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Iconoclasm, Byzantine and Postmodern: Implications for Contemporary Theological Anthropology

Published online by Cambridge University Press:  18 March 2013

Christopher Denny
Affiliation:
St. John's University, Queens, NY

Abstract

Medieval Byzantine debates regarding icons included fine distinctions between image, prototype, and symbol as these terms related to personhood. Iconodules and iconoclasts differed regarding the ability of art to represent the person. Must artistic representations of a person, to be justified, be consubstantial with the person represented and thus circumscribed, as iconoclasts believed? Or is it sufficient to refer to artistic representations as being symbolic of their human subjects? Embracing the victorious iconodule distinction between a person and artistic representations of the person raises questions regarding the manner in which an image can reveal a human being. Post-structuralist philosophers Maurice Blanchot and Kevin Hart have inverted this problematic. They begin the interpretation of icons and personhood not from the traditional understanding of the honor or worship paid to Christian icons. Instead, they examine the icon's deconstruction of the viewer. What results is an iconodule defense of a post-Cartesian “anthropological iconoclasm.”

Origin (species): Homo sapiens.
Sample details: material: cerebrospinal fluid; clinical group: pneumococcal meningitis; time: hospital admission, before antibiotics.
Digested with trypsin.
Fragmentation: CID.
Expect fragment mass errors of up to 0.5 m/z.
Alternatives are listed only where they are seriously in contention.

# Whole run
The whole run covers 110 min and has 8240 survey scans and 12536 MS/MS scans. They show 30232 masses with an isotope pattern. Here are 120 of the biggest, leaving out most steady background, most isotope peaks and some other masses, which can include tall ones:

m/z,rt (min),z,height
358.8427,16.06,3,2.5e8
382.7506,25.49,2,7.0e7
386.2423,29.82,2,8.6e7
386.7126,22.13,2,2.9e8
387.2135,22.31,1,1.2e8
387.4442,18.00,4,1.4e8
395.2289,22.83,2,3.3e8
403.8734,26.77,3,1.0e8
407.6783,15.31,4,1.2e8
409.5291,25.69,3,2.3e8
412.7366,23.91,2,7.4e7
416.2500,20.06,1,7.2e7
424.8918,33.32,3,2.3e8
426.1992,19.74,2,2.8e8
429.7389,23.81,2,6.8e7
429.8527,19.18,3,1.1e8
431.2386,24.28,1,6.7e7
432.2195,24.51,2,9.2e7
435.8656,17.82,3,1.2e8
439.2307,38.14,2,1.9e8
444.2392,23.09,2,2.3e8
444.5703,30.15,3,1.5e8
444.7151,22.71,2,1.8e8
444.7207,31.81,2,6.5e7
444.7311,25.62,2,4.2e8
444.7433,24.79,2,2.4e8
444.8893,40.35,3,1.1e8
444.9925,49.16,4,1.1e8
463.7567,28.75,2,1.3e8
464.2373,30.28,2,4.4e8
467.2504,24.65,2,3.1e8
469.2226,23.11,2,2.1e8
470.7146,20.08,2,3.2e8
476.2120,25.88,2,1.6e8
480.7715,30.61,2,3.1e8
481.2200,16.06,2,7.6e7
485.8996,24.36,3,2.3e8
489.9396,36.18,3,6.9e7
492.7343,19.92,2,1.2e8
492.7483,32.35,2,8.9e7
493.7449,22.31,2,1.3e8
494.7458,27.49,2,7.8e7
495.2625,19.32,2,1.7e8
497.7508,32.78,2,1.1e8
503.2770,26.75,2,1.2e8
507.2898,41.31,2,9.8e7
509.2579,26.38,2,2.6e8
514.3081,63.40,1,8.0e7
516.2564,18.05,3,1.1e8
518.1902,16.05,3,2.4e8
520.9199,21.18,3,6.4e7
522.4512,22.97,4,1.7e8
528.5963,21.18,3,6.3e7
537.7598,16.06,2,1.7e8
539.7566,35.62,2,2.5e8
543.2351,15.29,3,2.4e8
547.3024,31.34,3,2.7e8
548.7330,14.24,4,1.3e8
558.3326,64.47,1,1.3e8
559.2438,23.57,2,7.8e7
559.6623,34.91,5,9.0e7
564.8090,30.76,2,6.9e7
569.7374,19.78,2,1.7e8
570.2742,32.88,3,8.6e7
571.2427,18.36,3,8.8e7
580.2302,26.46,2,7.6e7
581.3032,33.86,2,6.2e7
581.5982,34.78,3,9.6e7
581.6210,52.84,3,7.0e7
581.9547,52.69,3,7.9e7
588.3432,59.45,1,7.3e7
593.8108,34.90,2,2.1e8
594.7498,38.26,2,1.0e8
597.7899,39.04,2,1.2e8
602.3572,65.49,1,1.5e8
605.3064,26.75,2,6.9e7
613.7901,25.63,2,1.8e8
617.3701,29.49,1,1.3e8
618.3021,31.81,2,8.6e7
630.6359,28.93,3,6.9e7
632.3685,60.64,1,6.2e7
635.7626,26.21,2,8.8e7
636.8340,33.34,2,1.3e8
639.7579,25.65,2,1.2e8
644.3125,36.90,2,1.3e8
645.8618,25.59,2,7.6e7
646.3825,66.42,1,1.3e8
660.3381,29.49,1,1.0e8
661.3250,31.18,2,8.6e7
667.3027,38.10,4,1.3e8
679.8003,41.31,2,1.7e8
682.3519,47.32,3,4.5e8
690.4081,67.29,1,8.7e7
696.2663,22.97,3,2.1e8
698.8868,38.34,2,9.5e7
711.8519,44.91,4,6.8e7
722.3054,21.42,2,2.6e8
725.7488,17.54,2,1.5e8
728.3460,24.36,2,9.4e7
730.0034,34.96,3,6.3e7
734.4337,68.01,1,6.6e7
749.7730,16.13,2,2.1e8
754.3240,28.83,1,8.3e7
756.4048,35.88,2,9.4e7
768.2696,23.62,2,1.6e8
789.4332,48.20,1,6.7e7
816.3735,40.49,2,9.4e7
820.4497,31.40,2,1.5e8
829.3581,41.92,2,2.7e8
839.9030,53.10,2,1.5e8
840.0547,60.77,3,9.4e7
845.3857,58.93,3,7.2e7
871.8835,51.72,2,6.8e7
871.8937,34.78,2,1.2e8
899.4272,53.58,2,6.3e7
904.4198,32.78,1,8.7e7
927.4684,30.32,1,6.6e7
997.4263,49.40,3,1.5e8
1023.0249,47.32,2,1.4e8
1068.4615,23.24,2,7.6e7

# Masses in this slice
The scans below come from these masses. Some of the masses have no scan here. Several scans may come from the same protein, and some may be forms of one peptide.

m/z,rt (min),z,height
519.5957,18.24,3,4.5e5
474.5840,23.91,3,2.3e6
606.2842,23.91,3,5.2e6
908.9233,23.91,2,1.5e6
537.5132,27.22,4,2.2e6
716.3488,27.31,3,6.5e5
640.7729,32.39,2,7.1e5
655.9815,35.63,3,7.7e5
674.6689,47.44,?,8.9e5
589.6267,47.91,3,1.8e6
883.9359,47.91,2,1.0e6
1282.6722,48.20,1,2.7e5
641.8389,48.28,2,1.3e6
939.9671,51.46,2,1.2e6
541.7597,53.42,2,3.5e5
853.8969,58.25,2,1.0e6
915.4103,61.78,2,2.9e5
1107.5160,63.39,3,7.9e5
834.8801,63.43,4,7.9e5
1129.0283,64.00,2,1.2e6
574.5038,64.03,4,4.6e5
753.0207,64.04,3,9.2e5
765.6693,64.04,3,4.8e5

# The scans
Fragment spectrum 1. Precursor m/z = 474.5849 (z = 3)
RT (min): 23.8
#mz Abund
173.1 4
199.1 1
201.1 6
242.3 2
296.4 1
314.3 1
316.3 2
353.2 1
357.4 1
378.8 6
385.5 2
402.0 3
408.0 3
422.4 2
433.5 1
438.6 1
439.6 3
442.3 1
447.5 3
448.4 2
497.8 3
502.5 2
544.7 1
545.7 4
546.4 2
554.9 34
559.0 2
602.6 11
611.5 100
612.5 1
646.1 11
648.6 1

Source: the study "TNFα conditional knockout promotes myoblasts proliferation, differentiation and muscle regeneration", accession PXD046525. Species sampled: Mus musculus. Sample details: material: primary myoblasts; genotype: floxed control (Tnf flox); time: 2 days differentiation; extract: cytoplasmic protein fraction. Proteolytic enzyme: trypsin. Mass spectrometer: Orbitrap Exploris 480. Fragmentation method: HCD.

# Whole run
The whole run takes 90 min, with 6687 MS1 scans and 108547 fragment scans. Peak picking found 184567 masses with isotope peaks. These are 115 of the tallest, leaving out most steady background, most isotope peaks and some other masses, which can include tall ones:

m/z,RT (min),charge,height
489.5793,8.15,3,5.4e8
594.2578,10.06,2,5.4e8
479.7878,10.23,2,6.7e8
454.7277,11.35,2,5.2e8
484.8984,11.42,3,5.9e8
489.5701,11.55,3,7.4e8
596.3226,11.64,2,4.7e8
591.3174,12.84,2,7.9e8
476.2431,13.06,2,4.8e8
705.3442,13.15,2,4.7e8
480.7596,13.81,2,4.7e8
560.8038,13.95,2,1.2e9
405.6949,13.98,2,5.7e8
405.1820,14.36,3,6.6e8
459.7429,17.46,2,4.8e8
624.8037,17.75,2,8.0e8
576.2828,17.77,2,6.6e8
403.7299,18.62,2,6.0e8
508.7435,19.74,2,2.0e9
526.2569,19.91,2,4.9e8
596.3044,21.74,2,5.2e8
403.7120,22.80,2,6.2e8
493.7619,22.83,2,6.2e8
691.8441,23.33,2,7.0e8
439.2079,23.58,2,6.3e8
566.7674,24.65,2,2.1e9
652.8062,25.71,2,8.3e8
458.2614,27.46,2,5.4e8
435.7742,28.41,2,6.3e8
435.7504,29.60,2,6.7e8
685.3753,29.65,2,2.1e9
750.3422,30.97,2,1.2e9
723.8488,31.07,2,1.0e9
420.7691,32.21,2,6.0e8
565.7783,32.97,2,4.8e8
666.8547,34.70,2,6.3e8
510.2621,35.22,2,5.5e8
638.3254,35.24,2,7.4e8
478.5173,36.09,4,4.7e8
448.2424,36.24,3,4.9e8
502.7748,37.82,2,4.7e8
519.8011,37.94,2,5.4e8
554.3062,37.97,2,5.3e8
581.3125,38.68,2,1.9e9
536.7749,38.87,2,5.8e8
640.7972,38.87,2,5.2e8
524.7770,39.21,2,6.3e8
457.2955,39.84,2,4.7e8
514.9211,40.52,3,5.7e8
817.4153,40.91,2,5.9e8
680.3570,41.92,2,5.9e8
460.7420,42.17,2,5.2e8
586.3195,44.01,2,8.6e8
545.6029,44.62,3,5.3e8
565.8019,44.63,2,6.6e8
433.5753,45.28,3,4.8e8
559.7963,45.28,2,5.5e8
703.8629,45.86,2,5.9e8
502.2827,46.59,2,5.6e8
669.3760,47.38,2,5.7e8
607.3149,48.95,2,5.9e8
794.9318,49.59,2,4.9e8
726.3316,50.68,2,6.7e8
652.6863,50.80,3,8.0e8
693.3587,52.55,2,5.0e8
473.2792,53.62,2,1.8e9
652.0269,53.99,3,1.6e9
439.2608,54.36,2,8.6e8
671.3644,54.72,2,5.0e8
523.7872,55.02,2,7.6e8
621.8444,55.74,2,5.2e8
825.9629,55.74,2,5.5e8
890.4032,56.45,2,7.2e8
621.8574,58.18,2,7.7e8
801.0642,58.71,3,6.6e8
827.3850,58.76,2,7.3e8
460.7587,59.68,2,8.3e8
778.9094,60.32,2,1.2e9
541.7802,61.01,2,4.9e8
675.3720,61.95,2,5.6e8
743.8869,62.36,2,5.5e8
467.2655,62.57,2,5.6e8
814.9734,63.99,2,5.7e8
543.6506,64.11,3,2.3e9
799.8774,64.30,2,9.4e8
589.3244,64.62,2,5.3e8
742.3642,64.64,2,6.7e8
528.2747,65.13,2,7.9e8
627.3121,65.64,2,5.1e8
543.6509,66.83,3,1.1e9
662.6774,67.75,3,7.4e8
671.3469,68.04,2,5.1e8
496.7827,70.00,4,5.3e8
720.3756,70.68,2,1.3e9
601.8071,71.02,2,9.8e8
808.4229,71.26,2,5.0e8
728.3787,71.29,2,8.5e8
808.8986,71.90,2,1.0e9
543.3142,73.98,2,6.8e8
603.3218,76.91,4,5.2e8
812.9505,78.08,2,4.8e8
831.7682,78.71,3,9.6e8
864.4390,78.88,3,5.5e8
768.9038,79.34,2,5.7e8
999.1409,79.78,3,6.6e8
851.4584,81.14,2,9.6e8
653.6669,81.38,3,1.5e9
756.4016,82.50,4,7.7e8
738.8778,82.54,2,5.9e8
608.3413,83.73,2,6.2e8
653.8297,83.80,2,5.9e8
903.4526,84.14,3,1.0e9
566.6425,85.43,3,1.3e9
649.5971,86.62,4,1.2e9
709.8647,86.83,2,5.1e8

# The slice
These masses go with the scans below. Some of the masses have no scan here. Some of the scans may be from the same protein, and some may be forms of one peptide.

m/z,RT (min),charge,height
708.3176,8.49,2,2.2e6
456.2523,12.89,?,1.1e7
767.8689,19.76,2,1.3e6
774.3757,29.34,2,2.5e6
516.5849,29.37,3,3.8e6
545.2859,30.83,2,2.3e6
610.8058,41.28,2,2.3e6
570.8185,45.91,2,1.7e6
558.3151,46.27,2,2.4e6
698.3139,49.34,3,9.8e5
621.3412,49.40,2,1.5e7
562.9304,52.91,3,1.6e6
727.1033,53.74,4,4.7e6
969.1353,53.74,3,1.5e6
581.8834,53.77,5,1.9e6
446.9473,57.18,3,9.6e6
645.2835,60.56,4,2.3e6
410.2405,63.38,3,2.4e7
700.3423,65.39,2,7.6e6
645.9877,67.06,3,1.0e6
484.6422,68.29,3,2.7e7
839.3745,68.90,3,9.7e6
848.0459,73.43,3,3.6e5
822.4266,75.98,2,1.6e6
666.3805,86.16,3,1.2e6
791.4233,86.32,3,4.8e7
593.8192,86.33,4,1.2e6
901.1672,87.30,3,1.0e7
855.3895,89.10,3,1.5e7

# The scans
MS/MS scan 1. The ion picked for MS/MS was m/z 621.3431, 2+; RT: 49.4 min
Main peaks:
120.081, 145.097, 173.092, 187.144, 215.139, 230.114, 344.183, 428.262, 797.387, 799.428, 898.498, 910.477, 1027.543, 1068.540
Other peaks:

Type
Articles
Copyright
Copyright © The College Theology Society 2009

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References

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66 I thank Kevin Hart and the members of the 2005 National Endowment for the Humanities Summer Seminar, “Religious Experience and English Poetry, 1633–1985,” held at the University of Notre Dame, for the conversation and fellowship that helped bring this article to fruition. I also thank the anonymous reviewers of this manuscript for their helpful suggestions.